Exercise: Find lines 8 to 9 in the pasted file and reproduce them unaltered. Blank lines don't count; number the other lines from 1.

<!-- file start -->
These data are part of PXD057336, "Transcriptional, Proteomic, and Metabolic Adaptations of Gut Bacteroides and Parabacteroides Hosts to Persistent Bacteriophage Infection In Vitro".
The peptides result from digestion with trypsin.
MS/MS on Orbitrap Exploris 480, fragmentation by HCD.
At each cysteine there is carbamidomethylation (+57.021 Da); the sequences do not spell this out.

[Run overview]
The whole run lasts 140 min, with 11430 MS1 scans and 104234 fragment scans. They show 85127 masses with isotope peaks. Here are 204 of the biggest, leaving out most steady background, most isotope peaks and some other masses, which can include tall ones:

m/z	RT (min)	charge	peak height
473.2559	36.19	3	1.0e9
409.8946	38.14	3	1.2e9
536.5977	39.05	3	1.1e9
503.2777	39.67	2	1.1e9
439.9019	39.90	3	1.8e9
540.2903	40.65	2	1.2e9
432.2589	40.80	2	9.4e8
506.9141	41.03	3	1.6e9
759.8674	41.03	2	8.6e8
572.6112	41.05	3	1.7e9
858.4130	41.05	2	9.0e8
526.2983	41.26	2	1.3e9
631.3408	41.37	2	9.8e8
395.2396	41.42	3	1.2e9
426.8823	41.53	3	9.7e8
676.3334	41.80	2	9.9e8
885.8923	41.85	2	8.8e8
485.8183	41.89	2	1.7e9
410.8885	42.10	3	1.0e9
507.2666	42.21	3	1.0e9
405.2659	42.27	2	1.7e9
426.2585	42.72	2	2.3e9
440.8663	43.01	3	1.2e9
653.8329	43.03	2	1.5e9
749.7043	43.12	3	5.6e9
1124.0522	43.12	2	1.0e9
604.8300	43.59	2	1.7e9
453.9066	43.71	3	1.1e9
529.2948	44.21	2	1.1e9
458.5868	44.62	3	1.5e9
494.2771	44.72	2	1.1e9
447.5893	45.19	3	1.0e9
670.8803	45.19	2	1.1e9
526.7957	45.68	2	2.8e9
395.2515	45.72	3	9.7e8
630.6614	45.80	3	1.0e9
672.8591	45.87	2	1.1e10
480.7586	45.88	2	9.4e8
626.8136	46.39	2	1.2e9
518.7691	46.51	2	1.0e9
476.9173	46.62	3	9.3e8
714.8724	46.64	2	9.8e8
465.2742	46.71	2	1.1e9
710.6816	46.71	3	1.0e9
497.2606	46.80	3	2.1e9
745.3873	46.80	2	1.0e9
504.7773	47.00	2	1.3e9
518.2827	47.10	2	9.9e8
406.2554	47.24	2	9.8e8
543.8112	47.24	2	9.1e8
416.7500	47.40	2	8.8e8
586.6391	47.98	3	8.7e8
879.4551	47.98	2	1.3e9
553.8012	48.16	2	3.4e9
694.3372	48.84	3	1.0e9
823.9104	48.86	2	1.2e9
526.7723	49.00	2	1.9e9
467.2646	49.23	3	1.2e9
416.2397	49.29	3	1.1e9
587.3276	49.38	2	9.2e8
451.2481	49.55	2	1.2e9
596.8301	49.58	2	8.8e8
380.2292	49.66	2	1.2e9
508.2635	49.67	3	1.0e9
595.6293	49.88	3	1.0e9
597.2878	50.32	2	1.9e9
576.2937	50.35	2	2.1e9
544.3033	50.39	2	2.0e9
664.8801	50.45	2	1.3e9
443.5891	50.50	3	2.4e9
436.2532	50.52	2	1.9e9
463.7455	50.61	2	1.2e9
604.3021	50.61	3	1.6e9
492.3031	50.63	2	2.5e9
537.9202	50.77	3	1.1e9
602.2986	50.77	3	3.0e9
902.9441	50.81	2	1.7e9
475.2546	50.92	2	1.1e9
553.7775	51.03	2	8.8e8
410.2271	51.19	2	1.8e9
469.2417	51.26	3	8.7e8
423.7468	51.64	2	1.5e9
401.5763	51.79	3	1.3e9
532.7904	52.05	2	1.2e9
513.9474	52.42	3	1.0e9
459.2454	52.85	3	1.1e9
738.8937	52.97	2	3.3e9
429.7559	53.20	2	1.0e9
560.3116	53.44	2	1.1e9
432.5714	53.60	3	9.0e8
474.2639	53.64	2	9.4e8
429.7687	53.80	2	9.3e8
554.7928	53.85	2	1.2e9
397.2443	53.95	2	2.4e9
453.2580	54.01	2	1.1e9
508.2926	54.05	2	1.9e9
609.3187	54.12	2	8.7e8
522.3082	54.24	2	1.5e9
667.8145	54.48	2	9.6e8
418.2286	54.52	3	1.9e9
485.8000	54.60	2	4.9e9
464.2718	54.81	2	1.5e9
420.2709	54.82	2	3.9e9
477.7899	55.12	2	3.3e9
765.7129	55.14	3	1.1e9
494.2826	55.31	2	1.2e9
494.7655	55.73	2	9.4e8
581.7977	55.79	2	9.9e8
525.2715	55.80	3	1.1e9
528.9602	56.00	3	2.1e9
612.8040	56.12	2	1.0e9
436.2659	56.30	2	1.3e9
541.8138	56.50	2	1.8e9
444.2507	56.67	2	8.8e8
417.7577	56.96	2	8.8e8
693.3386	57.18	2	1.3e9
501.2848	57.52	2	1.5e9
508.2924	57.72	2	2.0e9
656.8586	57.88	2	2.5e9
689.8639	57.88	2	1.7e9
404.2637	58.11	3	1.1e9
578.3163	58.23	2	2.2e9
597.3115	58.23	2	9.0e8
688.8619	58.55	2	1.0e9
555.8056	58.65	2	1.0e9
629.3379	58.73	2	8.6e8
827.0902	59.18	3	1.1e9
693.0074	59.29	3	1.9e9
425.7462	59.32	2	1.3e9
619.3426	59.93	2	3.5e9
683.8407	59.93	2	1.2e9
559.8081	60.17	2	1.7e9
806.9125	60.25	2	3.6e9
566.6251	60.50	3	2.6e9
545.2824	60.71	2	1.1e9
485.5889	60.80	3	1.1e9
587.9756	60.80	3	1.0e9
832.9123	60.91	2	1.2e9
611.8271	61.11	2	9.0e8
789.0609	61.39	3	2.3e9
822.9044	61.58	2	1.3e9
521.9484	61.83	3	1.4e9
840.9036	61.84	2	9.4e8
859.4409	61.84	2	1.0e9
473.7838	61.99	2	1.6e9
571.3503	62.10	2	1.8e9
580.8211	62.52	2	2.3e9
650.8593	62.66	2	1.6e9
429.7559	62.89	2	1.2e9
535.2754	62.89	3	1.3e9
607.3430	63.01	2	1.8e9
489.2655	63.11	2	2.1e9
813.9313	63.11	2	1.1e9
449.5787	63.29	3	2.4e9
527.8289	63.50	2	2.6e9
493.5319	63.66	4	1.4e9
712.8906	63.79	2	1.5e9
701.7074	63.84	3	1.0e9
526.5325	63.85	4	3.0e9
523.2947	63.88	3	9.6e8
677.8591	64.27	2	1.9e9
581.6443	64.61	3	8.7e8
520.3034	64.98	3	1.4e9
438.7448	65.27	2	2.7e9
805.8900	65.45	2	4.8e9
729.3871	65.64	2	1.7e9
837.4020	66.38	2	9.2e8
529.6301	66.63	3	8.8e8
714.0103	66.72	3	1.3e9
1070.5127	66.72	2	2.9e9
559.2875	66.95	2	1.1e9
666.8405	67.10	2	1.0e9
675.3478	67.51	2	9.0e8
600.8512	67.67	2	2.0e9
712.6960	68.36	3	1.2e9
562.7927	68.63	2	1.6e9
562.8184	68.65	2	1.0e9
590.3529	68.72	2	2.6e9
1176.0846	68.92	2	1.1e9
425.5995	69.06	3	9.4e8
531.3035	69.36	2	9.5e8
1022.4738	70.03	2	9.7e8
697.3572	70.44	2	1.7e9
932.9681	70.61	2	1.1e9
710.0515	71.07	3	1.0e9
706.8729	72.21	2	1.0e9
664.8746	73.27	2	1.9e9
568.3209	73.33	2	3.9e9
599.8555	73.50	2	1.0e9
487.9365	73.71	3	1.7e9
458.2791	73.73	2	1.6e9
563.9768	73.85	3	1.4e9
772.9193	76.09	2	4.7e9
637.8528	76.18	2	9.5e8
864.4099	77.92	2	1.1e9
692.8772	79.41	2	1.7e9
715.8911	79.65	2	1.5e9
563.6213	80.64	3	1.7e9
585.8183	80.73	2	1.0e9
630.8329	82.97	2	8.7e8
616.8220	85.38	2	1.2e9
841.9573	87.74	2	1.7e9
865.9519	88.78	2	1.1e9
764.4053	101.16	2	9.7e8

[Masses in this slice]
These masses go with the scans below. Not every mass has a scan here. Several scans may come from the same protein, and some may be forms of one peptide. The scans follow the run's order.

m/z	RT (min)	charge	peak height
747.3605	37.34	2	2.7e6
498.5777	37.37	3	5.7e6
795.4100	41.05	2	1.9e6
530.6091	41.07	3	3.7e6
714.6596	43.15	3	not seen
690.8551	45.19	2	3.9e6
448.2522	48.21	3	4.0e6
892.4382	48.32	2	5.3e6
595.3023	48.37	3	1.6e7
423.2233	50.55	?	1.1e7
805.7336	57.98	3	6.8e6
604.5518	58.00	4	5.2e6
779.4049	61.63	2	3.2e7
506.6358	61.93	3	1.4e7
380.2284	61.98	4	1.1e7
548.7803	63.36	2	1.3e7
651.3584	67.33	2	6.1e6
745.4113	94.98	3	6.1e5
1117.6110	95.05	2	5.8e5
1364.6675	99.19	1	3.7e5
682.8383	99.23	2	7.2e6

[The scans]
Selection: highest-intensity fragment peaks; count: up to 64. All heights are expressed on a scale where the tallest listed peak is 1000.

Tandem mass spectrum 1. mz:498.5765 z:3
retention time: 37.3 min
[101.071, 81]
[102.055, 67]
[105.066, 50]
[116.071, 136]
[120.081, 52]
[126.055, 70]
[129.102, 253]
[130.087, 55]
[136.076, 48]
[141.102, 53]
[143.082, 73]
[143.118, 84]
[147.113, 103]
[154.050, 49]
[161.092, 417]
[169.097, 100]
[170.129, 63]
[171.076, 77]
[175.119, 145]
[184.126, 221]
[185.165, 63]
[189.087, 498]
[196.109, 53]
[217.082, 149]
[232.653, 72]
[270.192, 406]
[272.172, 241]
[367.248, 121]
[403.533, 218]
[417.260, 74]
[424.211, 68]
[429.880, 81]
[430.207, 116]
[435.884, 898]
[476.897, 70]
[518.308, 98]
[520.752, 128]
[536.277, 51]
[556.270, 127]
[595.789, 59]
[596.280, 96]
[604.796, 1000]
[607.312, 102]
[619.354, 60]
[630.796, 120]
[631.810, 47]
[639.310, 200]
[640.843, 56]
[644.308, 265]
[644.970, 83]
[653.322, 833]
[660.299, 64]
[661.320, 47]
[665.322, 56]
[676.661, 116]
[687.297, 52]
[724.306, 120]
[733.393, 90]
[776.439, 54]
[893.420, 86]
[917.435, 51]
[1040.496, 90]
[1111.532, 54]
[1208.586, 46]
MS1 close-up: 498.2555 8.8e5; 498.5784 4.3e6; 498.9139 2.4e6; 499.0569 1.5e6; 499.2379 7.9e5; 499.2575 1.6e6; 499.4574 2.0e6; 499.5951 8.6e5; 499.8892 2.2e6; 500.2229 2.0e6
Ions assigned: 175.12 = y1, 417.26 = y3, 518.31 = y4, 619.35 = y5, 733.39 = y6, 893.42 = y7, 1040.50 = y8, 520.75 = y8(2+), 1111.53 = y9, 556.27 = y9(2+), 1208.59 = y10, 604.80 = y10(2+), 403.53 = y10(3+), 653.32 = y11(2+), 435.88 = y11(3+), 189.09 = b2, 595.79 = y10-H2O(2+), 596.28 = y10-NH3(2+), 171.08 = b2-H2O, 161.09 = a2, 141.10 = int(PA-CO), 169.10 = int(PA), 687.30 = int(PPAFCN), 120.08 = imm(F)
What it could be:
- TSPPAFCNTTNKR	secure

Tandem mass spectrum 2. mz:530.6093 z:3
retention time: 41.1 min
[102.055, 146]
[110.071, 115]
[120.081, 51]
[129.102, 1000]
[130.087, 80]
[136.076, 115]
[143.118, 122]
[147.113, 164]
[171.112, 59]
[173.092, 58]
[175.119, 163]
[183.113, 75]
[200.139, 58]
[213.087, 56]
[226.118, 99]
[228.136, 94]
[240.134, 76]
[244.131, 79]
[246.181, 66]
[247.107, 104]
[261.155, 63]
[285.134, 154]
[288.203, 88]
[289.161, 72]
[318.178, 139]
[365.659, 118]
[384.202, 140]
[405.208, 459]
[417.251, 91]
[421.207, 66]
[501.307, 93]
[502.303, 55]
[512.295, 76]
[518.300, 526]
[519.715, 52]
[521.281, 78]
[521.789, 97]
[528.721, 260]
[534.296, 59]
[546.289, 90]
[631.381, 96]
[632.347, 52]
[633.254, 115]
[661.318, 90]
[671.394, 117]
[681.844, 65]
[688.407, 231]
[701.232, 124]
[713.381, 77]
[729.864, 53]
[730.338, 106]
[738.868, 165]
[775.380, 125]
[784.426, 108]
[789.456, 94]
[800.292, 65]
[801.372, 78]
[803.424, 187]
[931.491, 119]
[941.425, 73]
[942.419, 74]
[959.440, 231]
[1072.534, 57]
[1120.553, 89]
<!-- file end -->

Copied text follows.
473.2559	36.19	3	1.0e9
409.8946	38.14	3	1.2e9